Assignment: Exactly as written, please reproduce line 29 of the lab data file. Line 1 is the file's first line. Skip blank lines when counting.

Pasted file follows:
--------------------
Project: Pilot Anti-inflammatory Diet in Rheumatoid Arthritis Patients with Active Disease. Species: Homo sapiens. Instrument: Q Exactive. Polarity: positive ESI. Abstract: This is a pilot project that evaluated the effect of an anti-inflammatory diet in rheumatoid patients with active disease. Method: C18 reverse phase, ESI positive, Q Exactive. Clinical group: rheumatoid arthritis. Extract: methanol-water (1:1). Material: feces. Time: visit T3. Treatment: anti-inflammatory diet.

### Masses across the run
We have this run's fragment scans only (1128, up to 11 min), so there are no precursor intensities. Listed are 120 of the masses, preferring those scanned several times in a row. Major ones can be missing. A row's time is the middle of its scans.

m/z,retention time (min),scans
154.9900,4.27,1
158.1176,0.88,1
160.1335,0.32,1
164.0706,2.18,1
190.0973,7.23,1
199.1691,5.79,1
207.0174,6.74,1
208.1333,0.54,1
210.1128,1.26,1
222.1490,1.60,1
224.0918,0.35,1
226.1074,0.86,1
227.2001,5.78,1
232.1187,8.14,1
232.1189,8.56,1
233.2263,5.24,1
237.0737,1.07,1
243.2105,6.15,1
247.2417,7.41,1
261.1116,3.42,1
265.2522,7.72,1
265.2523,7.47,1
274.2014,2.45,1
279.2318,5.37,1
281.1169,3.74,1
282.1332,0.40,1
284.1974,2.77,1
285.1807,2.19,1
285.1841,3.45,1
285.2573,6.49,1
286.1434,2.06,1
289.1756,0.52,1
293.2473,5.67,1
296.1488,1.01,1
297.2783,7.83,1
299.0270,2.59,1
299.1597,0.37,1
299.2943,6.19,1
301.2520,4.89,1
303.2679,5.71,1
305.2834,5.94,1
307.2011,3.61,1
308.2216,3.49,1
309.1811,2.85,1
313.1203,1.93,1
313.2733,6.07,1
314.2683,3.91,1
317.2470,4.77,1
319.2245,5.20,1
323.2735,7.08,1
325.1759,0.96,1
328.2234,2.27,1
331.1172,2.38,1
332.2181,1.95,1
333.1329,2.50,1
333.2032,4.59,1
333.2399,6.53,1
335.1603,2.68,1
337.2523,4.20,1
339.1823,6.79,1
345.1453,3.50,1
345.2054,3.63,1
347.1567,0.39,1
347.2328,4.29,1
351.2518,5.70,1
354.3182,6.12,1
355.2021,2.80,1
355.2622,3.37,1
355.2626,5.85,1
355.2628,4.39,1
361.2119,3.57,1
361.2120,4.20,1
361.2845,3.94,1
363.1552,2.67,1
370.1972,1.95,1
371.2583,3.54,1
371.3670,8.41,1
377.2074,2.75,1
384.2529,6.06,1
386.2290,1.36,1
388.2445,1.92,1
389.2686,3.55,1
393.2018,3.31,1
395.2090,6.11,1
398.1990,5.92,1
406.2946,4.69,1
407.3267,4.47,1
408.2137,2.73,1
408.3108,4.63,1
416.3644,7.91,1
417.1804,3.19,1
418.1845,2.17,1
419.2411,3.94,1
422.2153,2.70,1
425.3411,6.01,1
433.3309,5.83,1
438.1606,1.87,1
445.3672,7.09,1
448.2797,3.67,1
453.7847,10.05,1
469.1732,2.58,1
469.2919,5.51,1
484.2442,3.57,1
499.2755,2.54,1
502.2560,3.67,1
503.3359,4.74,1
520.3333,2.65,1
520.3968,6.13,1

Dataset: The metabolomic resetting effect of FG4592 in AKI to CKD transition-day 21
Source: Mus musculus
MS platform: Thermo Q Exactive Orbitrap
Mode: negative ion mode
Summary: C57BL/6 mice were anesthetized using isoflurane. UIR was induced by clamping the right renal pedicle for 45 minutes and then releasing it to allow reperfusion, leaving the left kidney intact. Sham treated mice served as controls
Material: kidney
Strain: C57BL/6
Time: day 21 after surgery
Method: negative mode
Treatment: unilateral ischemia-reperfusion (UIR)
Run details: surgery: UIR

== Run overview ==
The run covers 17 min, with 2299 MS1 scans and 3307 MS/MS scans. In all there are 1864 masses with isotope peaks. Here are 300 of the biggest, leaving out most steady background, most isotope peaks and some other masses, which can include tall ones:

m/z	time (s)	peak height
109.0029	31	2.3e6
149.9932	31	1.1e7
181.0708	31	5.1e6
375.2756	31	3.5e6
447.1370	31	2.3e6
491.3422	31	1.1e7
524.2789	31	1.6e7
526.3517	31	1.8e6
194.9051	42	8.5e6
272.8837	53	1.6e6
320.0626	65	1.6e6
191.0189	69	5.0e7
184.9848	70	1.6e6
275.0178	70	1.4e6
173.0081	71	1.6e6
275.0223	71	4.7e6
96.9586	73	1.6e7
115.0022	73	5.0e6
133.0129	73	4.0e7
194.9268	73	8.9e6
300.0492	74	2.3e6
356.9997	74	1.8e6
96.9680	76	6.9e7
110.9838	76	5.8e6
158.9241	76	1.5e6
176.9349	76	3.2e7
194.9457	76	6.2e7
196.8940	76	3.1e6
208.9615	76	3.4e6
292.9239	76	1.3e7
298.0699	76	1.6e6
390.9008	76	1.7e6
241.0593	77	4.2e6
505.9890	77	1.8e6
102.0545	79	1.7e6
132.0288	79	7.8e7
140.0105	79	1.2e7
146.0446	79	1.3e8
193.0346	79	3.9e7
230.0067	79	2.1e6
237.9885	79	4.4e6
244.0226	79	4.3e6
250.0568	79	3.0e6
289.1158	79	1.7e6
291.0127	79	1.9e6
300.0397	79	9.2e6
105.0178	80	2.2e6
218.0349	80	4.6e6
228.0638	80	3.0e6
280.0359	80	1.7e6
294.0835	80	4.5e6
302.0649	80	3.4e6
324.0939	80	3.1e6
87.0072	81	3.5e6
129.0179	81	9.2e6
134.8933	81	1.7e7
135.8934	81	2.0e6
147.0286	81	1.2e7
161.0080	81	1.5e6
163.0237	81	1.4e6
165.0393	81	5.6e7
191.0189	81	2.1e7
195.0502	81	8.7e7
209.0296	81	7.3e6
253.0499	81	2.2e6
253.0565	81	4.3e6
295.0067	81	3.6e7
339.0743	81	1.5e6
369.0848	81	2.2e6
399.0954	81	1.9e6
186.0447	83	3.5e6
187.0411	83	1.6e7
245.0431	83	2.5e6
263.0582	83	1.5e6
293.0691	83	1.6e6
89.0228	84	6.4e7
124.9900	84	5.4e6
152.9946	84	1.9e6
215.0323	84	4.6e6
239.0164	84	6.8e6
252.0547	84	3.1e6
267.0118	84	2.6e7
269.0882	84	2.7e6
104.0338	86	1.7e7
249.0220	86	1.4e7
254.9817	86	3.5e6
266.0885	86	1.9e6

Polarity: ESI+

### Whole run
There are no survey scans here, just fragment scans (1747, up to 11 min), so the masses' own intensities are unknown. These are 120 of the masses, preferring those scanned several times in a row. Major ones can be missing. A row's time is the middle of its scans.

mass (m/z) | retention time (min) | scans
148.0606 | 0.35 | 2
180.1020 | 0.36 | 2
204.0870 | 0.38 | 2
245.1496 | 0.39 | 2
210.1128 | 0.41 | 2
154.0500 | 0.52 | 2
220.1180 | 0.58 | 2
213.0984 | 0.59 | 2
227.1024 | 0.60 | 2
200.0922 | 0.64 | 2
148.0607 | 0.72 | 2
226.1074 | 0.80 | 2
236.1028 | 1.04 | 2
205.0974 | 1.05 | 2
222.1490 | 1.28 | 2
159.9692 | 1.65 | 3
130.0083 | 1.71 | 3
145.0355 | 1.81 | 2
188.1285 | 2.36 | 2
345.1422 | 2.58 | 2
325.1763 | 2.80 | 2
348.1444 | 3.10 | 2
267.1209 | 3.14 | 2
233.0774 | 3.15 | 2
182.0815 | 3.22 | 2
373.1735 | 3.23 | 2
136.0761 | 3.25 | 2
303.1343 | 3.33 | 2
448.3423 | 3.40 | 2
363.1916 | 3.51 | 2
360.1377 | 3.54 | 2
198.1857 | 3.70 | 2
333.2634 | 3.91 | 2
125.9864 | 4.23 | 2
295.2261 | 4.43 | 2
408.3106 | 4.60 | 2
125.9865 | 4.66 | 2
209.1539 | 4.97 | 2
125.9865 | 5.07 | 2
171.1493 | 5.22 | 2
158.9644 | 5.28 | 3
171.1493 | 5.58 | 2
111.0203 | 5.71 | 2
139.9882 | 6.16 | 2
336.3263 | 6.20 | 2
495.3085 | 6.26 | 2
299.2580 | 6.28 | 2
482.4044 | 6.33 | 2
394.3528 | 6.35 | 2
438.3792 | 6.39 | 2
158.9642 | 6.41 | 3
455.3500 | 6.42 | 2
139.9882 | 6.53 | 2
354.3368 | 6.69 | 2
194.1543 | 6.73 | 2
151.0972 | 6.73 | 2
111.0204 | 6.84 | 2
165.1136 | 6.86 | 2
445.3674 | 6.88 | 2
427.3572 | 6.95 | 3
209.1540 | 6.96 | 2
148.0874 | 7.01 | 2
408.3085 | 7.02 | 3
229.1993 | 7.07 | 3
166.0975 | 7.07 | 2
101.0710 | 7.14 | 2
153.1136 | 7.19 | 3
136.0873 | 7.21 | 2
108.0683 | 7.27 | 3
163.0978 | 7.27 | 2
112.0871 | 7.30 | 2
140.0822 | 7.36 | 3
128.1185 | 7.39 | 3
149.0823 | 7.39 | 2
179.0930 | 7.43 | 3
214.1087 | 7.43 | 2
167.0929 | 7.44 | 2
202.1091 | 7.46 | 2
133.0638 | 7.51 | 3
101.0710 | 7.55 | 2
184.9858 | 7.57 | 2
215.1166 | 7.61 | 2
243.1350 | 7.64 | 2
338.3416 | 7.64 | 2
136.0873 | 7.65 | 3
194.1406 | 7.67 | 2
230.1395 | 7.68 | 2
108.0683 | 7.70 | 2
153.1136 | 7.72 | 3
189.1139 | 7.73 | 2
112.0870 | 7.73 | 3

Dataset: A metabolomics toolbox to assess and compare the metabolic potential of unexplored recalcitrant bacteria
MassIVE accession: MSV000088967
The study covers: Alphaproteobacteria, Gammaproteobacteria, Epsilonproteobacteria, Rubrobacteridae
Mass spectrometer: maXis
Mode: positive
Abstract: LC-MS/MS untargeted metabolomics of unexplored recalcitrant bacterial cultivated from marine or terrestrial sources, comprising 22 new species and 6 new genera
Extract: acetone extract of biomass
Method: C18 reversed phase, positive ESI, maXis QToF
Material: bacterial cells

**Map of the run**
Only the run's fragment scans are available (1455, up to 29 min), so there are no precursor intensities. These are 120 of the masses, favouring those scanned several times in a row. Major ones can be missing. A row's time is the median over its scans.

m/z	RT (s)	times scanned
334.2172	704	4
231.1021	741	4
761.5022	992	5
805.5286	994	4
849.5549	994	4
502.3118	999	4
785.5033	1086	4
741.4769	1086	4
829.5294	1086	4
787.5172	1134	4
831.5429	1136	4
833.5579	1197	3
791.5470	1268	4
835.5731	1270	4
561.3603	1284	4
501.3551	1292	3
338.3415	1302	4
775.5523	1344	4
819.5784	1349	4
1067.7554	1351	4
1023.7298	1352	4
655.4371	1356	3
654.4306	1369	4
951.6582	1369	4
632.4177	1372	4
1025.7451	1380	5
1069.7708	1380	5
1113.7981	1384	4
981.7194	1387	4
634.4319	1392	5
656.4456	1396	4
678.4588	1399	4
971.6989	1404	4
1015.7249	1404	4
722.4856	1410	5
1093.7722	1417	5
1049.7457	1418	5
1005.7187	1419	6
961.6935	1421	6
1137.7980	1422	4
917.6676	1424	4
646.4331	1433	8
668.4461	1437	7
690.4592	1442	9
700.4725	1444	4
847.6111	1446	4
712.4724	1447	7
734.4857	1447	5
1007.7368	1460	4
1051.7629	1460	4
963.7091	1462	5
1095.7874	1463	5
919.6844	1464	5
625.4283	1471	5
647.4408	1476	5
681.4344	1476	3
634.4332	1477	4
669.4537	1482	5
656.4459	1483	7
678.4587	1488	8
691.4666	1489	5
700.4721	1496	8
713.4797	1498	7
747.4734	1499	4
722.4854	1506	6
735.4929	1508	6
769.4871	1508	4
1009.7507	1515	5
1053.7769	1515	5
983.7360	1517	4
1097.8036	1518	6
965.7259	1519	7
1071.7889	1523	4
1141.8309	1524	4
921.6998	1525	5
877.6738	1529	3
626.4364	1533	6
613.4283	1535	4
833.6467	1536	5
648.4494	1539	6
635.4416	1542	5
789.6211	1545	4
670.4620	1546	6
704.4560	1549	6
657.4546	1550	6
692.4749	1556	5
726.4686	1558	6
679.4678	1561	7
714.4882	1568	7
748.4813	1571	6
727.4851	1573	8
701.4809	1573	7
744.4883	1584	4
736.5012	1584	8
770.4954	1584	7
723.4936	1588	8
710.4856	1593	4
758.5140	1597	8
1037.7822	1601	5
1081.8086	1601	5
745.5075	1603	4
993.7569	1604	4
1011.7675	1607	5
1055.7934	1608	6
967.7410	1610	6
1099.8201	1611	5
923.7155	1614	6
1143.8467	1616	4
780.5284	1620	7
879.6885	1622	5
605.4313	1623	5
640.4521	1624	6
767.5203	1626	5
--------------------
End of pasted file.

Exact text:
281.1169,3.74,1